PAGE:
1) The Worlds of Edgar Rice Burroughs by Various (Baen, October 2013) – 35,048
2) Doc Savage: The Miracle Menace by Will Murray (Altus Press, September 2013) – 66,749
3) The Crimson Mask Volume One by Various (Airship 27, October 2013) – 338,543
4) Six Guns and Spaceships by Various (Pro Se Productions, September 2013) – 378,707
5) Liberty Girl by Barry Reese (Pro Se Productions, October 2013) – 401,537
6) The Spider: Extreme Prejudice by Various (Moonstone Books, September 2013) – 439,760
7) Shadow Legion: New Roads to Hell by Thomas Deja (Airship 27, September 2013) – 569,546
8 ) The Queen of Escapes by Curt Fernlund (Airship 27, October 2013) – 921,831
9) New Adventures of the Green Ghost by Various (Pro Se Productions, October 2013) – 951,352
10) Sisters of the Shadows: The Cagliostro Curse by Rick Lai (Hollywood Comics, October 2013) – 1,257,199

Just missing the list were: Black Fedora by Various (Pro Se Productions, September 2013) – 1,287,973, Skorpio by Mike Baron (Wordfire Press, October 2013) – 1,478,224, Ravenwood, Stepson of Mystery Volume Two (Airship 27, August 2013) – 1,610,559, Pro Se Presents # 19 (Pro Se Productions, July 2013) – 1,664,049, The Bagman vs. The World’s Fair by B.C. Bell (Airship 27, August 2013) – 2,089,769, Behold the Night Wind by Christopher R. Yates (Borgo Press, July 2013) – 2,140,344, The New Adventures of Jim Anthony, Super-Detective: The Death’s Head Cloud by Josh Reynolds (Pro Se Productions, September 2013) – 2,200,036, Robin Hood – Freedom’s Outlaw by I.A. Watson (Airship 27, July 2013) – 2,285,174, Fight Card: Brooklyn Beatdown by Derrick Ferguson (Fight Card Productions, July 2013) – 2,623,610, Fight Card: Barefoot Bones by Bobby Nash (Fight Card Productions, October 2013) – 2,623,611,  and A Week in Hell by J. Walt Layne (Pro Se Productions, August 2013) – 2,817,771.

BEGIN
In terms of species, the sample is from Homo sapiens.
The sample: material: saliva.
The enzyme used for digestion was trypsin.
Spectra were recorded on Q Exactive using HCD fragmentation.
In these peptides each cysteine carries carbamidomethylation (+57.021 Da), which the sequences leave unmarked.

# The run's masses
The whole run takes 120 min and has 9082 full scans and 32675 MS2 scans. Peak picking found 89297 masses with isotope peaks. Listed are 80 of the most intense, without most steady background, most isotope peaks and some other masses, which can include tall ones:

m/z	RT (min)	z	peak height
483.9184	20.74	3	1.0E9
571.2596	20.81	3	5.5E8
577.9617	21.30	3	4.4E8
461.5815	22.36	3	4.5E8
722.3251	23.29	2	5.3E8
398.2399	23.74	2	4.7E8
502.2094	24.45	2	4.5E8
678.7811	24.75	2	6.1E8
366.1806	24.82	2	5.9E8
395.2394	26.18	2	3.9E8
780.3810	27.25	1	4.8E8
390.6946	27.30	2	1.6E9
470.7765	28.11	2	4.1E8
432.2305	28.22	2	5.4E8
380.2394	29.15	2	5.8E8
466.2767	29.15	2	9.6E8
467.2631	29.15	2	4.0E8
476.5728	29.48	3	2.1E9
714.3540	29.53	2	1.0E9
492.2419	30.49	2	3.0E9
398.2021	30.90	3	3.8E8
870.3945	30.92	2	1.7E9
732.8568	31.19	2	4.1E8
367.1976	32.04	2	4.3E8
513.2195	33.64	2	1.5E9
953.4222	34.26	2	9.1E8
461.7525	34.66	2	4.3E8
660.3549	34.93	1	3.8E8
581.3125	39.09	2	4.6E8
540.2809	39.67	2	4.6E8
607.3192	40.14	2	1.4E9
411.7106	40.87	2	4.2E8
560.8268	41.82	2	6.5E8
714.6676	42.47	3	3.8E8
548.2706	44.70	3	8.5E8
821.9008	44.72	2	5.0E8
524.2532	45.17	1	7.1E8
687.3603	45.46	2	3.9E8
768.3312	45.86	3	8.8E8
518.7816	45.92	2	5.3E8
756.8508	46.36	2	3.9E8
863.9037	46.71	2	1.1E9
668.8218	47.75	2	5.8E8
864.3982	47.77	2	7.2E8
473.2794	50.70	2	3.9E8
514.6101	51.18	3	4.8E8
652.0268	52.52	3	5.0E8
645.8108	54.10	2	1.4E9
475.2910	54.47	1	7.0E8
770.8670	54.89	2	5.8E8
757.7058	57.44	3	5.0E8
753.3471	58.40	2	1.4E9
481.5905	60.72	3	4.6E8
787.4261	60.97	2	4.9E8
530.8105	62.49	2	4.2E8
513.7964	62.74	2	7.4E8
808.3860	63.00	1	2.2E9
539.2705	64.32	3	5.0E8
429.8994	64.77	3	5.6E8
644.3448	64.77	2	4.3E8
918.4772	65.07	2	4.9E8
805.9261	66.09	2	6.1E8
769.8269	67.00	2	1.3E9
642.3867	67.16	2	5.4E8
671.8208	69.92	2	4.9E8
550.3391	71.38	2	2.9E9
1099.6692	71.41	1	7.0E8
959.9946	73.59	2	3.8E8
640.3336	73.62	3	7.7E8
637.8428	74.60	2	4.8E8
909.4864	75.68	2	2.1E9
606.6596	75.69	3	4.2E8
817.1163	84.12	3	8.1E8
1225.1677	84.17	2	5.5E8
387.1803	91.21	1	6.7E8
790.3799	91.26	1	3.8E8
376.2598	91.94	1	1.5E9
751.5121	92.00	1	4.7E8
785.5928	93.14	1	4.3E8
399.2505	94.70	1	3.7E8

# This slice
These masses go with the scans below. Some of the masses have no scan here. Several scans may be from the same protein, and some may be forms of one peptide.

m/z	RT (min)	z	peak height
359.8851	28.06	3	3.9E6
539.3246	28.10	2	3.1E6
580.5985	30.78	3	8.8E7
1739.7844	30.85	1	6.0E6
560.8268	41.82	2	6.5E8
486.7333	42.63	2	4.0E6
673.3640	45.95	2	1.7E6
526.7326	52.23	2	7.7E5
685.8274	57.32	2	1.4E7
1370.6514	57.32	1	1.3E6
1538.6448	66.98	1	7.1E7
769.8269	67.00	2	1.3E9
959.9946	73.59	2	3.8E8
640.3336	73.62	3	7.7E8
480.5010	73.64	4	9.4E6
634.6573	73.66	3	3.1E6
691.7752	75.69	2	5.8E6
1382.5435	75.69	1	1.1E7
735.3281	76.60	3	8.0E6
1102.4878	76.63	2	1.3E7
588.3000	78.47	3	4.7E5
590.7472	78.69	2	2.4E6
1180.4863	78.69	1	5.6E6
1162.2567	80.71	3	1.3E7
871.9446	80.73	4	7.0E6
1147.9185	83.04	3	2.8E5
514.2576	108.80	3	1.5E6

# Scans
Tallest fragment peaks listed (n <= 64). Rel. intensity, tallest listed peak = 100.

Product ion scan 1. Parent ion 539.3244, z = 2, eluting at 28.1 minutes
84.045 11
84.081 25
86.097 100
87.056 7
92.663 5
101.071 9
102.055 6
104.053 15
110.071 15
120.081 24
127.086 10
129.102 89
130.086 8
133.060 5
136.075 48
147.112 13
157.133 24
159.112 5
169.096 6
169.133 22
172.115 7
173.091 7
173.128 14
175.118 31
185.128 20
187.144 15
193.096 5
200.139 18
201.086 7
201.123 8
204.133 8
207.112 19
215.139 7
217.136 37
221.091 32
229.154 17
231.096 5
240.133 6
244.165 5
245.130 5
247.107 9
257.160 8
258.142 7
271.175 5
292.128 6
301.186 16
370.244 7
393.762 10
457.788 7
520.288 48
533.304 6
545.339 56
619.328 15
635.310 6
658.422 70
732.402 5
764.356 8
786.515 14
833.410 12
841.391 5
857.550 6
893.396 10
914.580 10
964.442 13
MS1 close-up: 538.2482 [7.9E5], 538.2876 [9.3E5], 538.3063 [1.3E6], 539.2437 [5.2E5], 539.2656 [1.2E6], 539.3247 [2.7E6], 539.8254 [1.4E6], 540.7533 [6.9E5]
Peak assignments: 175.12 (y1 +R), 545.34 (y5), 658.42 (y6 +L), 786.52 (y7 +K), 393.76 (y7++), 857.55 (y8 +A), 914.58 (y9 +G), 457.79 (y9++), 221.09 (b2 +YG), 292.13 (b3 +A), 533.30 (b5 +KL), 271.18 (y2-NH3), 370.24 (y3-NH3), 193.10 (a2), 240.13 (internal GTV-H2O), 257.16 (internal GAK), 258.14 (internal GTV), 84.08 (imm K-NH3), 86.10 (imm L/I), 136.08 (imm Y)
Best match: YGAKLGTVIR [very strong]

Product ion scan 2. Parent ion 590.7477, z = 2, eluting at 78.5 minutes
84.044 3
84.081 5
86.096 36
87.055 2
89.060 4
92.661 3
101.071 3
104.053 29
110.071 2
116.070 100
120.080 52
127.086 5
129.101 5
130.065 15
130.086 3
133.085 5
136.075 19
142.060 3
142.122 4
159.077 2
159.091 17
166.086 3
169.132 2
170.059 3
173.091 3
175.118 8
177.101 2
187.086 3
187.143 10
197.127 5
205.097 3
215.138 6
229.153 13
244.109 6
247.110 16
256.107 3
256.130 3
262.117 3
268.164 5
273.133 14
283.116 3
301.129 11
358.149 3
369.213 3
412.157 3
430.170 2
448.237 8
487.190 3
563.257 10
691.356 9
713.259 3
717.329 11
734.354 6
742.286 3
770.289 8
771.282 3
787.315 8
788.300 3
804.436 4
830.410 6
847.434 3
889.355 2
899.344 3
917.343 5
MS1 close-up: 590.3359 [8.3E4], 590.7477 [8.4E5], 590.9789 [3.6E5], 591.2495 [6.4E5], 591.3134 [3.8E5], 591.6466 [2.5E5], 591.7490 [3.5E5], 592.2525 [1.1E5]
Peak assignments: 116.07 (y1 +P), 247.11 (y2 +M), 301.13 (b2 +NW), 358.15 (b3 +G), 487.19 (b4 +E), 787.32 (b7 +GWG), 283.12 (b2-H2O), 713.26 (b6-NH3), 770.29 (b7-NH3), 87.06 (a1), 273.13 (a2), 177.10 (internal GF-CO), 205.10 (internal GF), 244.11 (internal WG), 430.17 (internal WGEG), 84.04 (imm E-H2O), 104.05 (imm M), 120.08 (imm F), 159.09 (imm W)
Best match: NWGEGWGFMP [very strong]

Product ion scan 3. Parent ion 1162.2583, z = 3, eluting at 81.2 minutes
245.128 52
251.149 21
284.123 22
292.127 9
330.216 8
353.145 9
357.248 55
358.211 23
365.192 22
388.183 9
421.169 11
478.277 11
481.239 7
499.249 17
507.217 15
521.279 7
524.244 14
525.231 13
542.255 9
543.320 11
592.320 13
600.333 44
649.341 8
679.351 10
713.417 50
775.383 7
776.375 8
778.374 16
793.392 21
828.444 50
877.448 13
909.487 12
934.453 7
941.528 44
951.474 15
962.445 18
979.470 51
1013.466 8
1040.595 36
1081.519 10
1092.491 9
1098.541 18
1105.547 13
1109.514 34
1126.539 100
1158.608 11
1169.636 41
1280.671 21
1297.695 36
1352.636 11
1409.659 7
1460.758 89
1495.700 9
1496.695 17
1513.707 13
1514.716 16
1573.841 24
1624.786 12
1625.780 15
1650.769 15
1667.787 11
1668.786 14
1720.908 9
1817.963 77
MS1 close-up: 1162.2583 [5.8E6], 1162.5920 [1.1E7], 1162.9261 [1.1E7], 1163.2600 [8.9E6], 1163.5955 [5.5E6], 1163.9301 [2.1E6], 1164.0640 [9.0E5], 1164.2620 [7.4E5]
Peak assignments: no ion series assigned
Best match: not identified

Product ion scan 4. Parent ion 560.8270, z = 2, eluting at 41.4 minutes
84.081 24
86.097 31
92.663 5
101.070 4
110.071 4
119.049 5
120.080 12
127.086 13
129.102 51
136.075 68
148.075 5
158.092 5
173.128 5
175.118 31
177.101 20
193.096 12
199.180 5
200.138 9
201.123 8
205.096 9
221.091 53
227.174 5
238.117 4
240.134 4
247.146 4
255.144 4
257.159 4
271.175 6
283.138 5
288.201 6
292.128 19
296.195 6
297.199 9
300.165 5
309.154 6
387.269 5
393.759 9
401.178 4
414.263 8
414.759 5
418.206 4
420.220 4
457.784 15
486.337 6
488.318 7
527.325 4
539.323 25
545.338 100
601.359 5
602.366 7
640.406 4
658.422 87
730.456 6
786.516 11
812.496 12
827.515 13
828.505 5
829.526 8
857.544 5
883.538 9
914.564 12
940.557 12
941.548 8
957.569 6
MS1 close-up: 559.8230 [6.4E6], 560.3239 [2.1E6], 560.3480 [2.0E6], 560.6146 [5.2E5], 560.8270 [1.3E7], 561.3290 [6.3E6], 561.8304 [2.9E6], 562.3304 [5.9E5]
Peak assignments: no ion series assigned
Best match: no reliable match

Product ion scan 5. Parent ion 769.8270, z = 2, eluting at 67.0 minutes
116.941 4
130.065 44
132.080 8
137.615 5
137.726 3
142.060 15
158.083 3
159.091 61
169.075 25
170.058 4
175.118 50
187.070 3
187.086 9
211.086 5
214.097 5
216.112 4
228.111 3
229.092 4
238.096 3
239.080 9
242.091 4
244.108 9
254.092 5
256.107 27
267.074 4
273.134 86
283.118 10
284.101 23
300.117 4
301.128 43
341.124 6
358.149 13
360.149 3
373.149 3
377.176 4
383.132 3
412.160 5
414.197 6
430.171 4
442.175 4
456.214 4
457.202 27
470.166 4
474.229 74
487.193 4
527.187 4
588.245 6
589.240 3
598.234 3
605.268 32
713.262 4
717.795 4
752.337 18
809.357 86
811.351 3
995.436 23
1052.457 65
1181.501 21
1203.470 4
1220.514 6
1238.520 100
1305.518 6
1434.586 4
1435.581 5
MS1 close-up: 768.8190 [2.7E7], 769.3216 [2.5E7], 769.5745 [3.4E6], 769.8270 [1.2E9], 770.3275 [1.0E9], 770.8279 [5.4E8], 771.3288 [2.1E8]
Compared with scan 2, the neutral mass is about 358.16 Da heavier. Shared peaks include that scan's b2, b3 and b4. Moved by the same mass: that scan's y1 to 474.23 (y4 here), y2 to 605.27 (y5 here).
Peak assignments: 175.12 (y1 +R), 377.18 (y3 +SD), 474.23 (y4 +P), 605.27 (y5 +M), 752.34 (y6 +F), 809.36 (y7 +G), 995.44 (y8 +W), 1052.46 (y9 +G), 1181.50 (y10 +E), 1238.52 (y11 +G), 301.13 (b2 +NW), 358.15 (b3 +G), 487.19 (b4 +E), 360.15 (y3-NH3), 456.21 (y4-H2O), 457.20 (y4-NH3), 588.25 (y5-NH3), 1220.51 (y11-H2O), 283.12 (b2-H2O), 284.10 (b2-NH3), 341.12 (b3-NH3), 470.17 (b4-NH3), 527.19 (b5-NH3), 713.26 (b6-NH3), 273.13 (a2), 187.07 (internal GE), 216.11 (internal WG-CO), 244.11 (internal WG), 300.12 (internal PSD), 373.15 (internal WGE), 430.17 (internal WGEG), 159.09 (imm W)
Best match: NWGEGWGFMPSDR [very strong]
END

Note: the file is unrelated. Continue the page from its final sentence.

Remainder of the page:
Another strong week in terms of sales as we nearly hit a top ten where everyone is under a million. That doesn’t happen all that often. The top two are unchanged but The Crimson Mask debuts strong at # 3. Six Guns and Spaceships jumps back onto the top ten while Liberty Girl continues to perform well for Pro Se. I’m a little surprised that The Spider isn’t higher on the list given the character’s popularity. Perhaps Moonstone needs to promote it a little more? Rick Lai’s newest climbs into the top ten this week, which is the first time we’ve seen anything from Hollywood Comics on this list.

From a publisher standpoint, we have six publishers represented. Pro Se and Airship 27 have three titles each, while Altus, Moonstone, Baen and Hollywood Comics have one each.